The thing with broad-brushing; if the stereotype fits, wear it. We cannot say that all used car salesmen are dishonest, but enough are that all become suspect. In general, the evangelical world exhibits a lack of barrier to entry for its “professionals,” and an often naive and trusting market. This is more a product of current times, then perhaps 50 years ago. Fifty years ago if someone was a minister, that person would be respected and seen as honest and trustworthy. You know how that reputation has been sullied.

  22. Here’s the article: http://messianicpublications.com/daniel-botkin/the-ghost-of-marcion/

    @James, I know we’ve had this discussion before. I understand questions of doctrine are of utmost concern in Christian circles, and perhaps that is part of their influence upon us. I have come to believe that belief takes a back seat to character and trustworthiness/honesty.

    This was the disconnect in understanding between pastor and myself. He said that if there was any heresy and doctrinal error he was open to hearing about it. But the mind is closed to character.

  23. I’ve only had time to skim Daniel Botkin’s article, but what I’ve read so far makes sense, and I agree that an echo of the voice of Marcion can definitely be heard in the Church today.

    Theology and doctrine vs. character. Can a person of good character make a mistake. I’m sure they can. Hopefully people consider me as a person of good character and I know I make mistakes sometimes.

    If a person is truly a disciple of the Master and lives a life radically transformed by their faith, then even if they make mistakes, they should be of good character. No one has perfect character of course, and everyone can get on their high horse, but a person who is generally listening to God, will eventually see any flaws in their character and strive to improve themselves.

    People of poor character and who are essentially dishonest people may have fooled themselves into believing they’re believers and devotees of the Master, but you usually can tell a tree by its fruit.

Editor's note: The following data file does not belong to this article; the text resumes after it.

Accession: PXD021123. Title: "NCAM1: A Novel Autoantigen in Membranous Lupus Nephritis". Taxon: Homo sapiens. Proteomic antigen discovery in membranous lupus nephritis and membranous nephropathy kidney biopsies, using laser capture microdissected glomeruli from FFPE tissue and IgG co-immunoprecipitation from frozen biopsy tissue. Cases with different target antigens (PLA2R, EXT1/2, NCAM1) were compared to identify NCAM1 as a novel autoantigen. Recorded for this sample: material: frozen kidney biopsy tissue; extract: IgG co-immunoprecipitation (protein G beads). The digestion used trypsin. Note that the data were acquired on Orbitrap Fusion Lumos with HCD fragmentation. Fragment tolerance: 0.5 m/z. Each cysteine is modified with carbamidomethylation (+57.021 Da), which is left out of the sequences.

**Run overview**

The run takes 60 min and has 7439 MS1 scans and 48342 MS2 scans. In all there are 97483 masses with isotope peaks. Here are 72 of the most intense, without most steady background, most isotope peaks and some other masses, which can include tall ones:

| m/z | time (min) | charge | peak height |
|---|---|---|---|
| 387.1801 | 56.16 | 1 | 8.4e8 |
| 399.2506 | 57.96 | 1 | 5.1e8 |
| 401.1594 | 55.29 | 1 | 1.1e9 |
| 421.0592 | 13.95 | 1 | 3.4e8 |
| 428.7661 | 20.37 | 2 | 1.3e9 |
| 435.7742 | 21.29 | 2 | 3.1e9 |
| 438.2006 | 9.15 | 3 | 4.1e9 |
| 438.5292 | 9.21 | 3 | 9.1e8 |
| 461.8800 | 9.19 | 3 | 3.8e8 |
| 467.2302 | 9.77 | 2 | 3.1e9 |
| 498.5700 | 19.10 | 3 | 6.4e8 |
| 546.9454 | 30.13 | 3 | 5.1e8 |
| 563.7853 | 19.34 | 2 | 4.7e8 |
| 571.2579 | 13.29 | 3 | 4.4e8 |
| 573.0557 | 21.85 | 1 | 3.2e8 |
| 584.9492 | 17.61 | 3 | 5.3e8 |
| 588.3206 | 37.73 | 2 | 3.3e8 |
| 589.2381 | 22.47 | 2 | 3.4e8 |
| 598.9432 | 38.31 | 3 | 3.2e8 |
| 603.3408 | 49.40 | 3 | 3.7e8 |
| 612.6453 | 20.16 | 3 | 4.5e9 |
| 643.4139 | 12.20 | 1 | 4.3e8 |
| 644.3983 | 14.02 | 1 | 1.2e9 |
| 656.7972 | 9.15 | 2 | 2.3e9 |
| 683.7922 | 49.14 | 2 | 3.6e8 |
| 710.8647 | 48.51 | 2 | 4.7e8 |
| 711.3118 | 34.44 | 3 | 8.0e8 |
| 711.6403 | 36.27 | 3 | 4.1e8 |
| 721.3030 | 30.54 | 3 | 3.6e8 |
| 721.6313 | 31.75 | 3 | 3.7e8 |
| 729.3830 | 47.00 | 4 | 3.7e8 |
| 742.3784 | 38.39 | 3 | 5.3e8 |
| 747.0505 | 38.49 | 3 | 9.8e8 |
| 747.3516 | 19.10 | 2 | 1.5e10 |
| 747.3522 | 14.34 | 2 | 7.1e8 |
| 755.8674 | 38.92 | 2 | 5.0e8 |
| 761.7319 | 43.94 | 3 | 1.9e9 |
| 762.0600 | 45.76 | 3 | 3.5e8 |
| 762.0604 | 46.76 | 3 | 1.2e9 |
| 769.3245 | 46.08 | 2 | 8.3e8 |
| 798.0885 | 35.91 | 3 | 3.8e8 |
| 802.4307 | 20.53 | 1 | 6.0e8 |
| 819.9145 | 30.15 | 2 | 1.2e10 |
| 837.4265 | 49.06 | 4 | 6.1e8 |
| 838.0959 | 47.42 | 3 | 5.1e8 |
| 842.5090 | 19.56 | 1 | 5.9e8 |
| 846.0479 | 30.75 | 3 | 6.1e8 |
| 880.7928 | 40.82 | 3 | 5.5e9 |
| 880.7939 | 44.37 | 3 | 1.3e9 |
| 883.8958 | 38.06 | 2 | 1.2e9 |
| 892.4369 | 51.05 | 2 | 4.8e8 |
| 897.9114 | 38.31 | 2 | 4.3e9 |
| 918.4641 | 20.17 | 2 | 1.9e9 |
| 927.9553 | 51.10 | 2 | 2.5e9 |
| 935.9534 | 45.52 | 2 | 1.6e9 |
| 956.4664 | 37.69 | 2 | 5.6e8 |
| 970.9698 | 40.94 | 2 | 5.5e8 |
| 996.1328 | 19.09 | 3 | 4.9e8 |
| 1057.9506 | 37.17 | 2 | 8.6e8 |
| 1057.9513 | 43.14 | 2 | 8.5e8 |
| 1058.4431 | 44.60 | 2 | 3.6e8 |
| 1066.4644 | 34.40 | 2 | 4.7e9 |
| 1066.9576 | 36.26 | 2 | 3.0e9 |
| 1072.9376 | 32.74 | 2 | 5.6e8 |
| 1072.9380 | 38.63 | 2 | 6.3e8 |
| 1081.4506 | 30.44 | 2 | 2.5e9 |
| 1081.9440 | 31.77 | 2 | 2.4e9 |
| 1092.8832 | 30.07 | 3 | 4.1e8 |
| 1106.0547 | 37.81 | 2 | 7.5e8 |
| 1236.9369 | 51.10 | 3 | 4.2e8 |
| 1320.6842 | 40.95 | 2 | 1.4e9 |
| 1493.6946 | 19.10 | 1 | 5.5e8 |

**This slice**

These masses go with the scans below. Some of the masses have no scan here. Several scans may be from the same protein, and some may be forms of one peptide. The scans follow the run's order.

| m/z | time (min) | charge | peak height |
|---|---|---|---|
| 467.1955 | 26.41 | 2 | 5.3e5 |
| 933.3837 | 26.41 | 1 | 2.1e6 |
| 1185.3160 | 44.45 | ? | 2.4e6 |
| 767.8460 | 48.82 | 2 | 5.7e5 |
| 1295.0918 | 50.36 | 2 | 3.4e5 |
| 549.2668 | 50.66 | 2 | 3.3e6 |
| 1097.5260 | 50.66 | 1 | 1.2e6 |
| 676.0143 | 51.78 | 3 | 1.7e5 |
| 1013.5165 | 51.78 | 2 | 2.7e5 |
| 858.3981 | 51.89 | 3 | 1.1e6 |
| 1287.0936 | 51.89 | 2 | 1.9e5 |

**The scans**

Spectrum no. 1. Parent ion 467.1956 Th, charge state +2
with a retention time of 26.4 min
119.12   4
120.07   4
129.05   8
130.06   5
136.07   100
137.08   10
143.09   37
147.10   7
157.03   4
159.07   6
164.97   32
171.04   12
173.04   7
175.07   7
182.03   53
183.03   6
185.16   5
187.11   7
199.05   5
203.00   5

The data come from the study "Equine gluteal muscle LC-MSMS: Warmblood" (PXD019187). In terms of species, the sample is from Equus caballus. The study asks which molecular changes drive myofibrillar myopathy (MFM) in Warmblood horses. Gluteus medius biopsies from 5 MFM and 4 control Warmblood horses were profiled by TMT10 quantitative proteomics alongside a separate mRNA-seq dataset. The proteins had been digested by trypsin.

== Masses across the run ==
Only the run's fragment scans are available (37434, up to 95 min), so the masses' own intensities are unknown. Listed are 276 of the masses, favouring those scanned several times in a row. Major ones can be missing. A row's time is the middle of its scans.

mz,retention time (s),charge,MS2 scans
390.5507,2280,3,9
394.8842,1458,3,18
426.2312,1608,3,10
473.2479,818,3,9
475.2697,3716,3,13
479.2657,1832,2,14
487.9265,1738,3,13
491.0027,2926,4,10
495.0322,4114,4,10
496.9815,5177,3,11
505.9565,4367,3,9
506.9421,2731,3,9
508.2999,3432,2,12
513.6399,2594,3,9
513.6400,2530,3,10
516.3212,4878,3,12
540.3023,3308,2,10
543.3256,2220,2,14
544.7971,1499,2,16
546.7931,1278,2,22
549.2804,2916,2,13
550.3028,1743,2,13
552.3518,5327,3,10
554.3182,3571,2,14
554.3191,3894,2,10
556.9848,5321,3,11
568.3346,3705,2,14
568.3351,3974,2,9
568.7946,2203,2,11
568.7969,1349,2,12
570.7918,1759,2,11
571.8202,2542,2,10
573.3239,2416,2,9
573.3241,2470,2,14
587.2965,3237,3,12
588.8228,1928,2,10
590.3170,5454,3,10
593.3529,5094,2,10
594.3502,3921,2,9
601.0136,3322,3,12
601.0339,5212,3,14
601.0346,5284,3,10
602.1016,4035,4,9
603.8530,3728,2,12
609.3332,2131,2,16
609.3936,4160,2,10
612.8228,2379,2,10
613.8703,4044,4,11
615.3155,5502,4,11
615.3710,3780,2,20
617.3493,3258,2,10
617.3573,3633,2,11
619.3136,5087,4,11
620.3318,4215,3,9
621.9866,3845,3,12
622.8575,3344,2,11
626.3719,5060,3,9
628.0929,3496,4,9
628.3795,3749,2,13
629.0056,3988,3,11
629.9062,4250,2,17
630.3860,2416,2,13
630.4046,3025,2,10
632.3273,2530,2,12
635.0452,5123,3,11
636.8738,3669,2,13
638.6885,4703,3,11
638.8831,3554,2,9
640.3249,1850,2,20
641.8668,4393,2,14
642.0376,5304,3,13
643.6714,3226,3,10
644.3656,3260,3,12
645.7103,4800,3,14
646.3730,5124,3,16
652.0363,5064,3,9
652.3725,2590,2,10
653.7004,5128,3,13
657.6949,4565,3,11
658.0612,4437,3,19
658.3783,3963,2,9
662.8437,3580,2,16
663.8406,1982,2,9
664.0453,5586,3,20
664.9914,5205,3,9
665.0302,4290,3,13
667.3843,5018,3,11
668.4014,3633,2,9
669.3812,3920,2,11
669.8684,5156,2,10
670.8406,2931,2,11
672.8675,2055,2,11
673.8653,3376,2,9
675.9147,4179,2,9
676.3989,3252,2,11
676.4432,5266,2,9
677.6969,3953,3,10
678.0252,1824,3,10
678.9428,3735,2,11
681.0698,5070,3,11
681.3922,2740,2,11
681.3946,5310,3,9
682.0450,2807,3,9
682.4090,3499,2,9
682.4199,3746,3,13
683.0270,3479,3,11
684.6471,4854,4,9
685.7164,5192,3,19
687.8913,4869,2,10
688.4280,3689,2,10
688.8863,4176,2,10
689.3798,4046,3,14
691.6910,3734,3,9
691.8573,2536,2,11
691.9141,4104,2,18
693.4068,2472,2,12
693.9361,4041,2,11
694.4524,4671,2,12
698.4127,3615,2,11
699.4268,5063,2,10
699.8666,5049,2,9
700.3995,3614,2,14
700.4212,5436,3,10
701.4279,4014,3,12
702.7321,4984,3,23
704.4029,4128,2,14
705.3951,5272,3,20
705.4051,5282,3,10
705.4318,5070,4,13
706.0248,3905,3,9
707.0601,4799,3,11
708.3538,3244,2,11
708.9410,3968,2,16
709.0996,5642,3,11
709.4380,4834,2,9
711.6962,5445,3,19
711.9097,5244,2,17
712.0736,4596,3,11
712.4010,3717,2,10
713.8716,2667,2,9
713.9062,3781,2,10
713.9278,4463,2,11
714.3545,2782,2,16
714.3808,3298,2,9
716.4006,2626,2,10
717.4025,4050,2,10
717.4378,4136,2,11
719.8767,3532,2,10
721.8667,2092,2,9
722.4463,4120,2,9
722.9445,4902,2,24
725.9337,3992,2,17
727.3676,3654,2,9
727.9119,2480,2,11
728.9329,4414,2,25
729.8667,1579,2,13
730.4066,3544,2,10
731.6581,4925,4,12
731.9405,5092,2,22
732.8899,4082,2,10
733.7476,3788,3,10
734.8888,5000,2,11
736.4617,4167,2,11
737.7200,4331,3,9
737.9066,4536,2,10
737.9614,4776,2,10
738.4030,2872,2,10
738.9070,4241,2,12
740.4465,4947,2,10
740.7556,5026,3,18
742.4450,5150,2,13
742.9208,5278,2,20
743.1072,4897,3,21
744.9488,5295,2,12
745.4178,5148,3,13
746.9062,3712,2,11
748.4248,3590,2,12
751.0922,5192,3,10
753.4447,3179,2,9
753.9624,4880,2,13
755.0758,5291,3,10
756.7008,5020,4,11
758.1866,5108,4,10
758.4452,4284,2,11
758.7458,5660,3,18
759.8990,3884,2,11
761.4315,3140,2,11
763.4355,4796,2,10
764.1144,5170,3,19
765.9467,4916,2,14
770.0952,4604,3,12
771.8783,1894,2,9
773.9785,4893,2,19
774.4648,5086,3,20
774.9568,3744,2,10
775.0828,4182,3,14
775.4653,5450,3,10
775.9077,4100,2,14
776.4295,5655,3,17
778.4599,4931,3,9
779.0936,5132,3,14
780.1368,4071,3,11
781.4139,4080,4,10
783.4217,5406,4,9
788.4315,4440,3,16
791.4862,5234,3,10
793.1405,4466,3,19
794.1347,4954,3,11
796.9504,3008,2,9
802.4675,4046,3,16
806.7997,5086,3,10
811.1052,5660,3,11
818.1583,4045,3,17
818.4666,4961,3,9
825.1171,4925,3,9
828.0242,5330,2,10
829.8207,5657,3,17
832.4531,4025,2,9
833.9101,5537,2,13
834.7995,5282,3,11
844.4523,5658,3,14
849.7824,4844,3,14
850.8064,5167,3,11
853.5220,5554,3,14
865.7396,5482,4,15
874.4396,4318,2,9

You can’t really disconnect character from belief because faith and changes that result from a life of faith should always affect a person’s character. As I said, no one is perfect and we all have flaws, but like David when confronted by Nathan the Prophet about Bathsheba, it’s what you do when you’re faced with your mistakes that counts.

  24. A little off subject but along the line of character, when did Christianity start to, not say, but practice….’sin that grace may abound?’ When I was in grade school divorce was rare. Today the opposite is true. G-d hates divorce, yet it appears to be the norm not the exception. When did this downward spiral start? I have pondered about the BG Crusades and the push for quick converts. Is that the fruit of Marcion?
    Thank you for sharing the link about marcion, very interesting.

  25. If you’re asking when did Gentile Christianity begin to diverge from the Jewish religious form of “the Way,” opinions vary. I think Paul suspected that it had already begun as we see in his Epistle to the Romans. I’m reading a book now by Magnus Zetterholm called The Formation of Christianity in Antioch which seeks to address the question from a sociological rather than theological perspective. I tend to believe that the split began in the mid-to-late first century and certainly after the destruction of Herod’s temple in 70 CE. It was a process, not a point event, so it would have taken decades, into the 2nd and even 3rd centuries, for the split to become complete. Some scholars estimate that there were still Jews who were disciples of Jesus into the 4th and as late as maybe the 7th century, but I think that’s pushing it.

    1. You’ll have to report back when you finish the book 🙂 I strongly suspect that Paul was speaking of this when he warned of wolves that would rise up among you that will not spare the flock following his death. The first Christian antisemitic writing was Ignatius, and I believe it was c. 90. It didn’t take long.

  26. No, it didn’t at all, Chaya.

    The book is already presenting some information that seems to have a direct bearing on Messianic Judaism and the interactions between believing Jews and Gentiles today. Can’t wait until I get the bandwidth to do some writing on this.

  27. Have you noticed that you get a lot of comments when you take a tough stance with Christianity?